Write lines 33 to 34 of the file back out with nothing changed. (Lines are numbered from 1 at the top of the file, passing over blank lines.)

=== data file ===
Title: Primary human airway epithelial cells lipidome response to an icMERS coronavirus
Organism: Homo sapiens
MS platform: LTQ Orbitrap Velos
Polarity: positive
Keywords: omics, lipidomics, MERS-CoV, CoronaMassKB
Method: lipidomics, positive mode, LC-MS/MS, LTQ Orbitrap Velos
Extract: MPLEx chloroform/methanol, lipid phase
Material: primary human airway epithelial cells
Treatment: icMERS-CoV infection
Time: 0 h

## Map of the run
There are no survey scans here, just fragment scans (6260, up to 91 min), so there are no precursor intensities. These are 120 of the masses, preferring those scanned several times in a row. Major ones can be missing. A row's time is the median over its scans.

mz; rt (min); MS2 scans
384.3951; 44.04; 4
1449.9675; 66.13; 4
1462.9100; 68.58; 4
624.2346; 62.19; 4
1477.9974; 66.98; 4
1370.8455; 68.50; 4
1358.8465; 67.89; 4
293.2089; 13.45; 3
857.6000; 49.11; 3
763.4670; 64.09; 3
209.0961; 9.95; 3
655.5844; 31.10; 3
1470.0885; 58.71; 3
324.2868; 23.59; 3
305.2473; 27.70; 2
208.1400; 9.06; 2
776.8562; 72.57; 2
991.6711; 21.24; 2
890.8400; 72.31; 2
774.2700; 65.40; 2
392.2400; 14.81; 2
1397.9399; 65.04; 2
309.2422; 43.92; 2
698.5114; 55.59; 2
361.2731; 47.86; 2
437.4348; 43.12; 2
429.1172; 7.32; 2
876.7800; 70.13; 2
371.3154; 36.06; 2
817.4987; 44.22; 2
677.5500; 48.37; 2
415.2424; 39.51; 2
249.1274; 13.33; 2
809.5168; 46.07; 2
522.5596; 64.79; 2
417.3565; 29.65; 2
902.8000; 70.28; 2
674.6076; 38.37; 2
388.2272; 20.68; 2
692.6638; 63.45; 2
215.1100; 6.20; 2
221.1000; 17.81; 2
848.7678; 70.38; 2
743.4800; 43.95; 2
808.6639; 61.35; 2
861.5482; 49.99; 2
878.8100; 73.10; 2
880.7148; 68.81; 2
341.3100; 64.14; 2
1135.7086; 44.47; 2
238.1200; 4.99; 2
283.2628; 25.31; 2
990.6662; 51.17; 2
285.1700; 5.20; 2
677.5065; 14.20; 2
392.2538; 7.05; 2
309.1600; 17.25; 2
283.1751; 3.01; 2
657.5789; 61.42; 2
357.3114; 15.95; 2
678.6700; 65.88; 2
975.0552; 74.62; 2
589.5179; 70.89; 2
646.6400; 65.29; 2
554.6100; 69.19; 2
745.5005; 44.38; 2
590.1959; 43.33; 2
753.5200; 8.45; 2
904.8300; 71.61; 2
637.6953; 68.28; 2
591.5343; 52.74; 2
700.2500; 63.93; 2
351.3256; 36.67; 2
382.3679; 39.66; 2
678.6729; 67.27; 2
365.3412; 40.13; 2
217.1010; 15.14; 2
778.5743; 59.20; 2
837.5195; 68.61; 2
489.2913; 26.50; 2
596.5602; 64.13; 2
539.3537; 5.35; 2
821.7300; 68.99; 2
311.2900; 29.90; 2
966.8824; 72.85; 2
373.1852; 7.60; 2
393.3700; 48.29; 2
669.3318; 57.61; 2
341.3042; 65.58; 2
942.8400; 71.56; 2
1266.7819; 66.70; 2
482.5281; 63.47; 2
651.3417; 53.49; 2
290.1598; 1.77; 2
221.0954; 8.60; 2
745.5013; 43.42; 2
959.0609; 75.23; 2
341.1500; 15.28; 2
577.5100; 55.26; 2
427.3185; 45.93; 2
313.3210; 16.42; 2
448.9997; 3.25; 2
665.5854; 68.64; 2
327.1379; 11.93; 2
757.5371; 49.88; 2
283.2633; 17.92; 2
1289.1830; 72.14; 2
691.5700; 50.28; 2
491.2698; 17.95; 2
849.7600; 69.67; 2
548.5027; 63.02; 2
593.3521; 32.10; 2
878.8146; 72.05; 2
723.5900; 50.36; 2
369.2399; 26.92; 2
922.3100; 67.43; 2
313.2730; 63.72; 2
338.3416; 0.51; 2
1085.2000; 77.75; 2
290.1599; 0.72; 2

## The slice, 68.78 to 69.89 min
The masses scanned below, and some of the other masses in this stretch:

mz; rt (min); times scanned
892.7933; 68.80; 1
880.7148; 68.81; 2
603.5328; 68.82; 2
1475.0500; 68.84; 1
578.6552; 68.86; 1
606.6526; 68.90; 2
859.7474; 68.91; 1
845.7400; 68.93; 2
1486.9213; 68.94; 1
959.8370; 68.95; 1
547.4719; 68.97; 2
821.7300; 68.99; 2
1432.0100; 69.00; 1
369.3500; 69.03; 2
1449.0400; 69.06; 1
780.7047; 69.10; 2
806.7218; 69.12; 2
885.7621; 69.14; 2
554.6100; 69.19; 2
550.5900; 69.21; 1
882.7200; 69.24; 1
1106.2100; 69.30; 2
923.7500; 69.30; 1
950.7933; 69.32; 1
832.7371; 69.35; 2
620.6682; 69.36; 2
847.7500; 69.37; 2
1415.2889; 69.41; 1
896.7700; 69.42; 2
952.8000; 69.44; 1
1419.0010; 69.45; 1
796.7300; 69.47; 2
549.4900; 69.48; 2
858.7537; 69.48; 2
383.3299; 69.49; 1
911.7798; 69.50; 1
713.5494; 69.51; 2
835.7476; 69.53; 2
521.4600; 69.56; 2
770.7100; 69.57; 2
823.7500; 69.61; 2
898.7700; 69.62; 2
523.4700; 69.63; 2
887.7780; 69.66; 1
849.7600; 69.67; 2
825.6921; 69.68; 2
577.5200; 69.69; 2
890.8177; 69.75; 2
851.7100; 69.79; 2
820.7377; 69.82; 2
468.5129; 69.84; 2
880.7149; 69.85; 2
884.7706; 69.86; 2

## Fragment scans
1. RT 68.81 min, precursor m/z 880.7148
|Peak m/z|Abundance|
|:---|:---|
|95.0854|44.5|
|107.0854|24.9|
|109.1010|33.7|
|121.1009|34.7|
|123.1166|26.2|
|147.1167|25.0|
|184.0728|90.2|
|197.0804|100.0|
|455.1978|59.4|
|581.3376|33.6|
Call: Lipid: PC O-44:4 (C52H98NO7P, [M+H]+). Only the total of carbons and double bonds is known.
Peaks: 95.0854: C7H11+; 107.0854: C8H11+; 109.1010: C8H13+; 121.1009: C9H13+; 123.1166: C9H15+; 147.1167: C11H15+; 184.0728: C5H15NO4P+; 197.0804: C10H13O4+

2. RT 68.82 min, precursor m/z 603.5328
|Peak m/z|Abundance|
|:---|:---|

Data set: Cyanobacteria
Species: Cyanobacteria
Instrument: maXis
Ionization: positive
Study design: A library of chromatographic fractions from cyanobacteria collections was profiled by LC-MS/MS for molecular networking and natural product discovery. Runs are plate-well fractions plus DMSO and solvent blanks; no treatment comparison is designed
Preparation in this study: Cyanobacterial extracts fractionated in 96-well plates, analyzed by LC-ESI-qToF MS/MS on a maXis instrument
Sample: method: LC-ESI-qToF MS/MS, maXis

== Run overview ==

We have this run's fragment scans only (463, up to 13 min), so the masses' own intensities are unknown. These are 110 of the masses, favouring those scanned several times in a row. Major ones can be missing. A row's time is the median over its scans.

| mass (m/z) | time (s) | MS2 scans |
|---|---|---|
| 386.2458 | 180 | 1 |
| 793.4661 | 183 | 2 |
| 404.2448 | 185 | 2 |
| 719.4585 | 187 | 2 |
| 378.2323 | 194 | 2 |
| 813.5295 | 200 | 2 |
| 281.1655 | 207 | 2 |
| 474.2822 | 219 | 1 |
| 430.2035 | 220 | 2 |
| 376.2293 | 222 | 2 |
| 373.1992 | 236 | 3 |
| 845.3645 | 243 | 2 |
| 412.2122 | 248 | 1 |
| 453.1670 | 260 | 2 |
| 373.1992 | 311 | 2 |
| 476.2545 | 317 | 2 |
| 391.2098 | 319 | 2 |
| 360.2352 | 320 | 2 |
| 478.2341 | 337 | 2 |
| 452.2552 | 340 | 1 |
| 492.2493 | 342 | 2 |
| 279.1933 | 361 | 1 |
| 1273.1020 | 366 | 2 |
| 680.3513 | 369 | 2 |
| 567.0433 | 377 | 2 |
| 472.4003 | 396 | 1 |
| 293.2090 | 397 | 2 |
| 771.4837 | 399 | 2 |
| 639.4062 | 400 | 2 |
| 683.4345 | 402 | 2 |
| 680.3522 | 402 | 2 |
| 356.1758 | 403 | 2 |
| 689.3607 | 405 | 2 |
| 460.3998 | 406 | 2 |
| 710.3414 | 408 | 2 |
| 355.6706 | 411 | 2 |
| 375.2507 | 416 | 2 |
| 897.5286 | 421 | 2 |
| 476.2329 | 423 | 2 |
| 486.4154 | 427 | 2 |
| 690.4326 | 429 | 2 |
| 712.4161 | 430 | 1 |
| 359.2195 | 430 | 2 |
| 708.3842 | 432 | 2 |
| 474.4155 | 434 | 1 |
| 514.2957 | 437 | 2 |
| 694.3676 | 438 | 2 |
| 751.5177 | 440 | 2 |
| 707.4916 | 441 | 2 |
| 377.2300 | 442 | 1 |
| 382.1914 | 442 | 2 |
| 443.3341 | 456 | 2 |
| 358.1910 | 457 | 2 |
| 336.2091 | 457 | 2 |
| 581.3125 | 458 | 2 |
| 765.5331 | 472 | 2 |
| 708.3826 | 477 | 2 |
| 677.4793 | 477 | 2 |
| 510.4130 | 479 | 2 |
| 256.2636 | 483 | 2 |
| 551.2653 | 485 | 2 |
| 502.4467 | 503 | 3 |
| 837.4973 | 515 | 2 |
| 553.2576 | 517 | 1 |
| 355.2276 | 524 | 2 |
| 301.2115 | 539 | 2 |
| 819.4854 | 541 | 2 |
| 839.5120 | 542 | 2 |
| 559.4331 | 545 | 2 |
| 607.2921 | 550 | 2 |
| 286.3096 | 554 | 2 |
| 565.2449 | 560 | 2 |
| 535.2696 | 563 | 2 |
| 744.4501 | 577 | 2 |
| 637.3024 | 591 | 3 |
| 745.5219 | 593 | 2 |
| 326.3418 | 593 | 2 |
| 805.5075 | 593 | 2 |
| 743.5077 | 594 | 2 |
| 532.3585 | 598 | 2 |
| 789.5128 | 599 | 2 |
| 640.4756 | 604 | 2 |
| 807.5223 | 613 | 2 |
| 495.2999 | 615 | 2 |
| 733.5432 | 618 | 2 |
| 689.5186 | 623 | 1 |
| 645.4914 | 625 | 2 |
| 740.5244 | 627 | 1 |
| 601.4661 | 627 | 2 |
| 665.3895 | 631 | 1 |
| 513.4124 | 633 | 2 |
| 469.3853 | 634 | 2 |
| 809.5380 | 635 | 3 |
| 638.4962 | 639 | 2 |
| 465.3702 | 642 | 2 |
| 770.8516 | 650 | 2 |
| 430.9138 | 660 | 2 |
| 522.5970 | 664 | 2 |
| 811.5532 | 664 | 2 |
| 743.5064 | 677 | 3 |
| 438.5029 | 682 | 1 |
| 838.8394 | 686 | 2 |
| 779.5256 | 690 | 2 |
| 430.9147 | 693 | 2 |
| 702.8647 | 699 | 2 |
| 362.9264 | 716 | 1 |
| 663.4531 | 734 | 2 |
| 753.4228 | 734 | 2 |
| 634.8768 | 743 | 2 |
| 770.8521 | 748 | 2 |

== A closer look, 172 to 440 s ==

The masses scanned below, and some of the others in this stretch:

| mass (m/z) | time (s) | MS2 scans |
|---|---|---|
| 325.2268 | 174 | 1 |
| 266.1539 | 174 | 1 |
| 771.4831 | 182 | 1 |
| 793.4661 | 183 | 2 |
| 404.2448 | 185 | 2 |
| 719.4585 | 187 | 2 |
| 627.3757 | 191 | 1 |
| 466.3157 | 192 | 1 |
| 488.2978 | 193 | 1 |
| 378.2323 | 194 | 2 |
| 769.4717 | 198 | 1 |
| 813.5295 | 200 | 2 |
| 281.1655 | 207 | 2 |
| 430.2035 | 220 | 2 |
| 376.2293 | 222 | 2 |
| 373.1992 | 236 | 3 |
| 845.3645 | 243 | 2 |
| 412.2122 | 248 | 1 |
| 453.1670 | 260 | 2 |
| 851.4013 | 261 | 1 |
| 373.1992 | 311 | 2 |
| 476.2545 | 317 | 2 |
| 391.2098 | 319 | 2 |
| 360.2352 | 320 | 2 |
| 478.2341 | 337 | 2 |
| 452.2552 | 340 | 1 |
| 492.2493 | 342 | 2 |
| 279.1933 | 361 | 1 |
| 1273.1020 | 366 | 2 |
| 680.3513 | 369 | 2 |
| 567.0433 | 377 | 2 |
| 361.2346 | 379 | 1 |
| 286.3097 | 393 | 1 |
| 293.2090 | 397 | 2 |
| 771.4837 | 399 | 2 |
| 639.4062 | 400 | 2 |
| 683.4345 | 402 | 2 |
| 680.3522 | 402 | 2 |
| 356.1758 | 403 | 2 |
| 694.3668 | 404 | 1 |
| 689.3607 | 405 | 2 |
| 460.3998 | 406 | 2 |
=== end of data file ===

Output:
774.2700; 65.40; 2
392.2400; 14.81; 2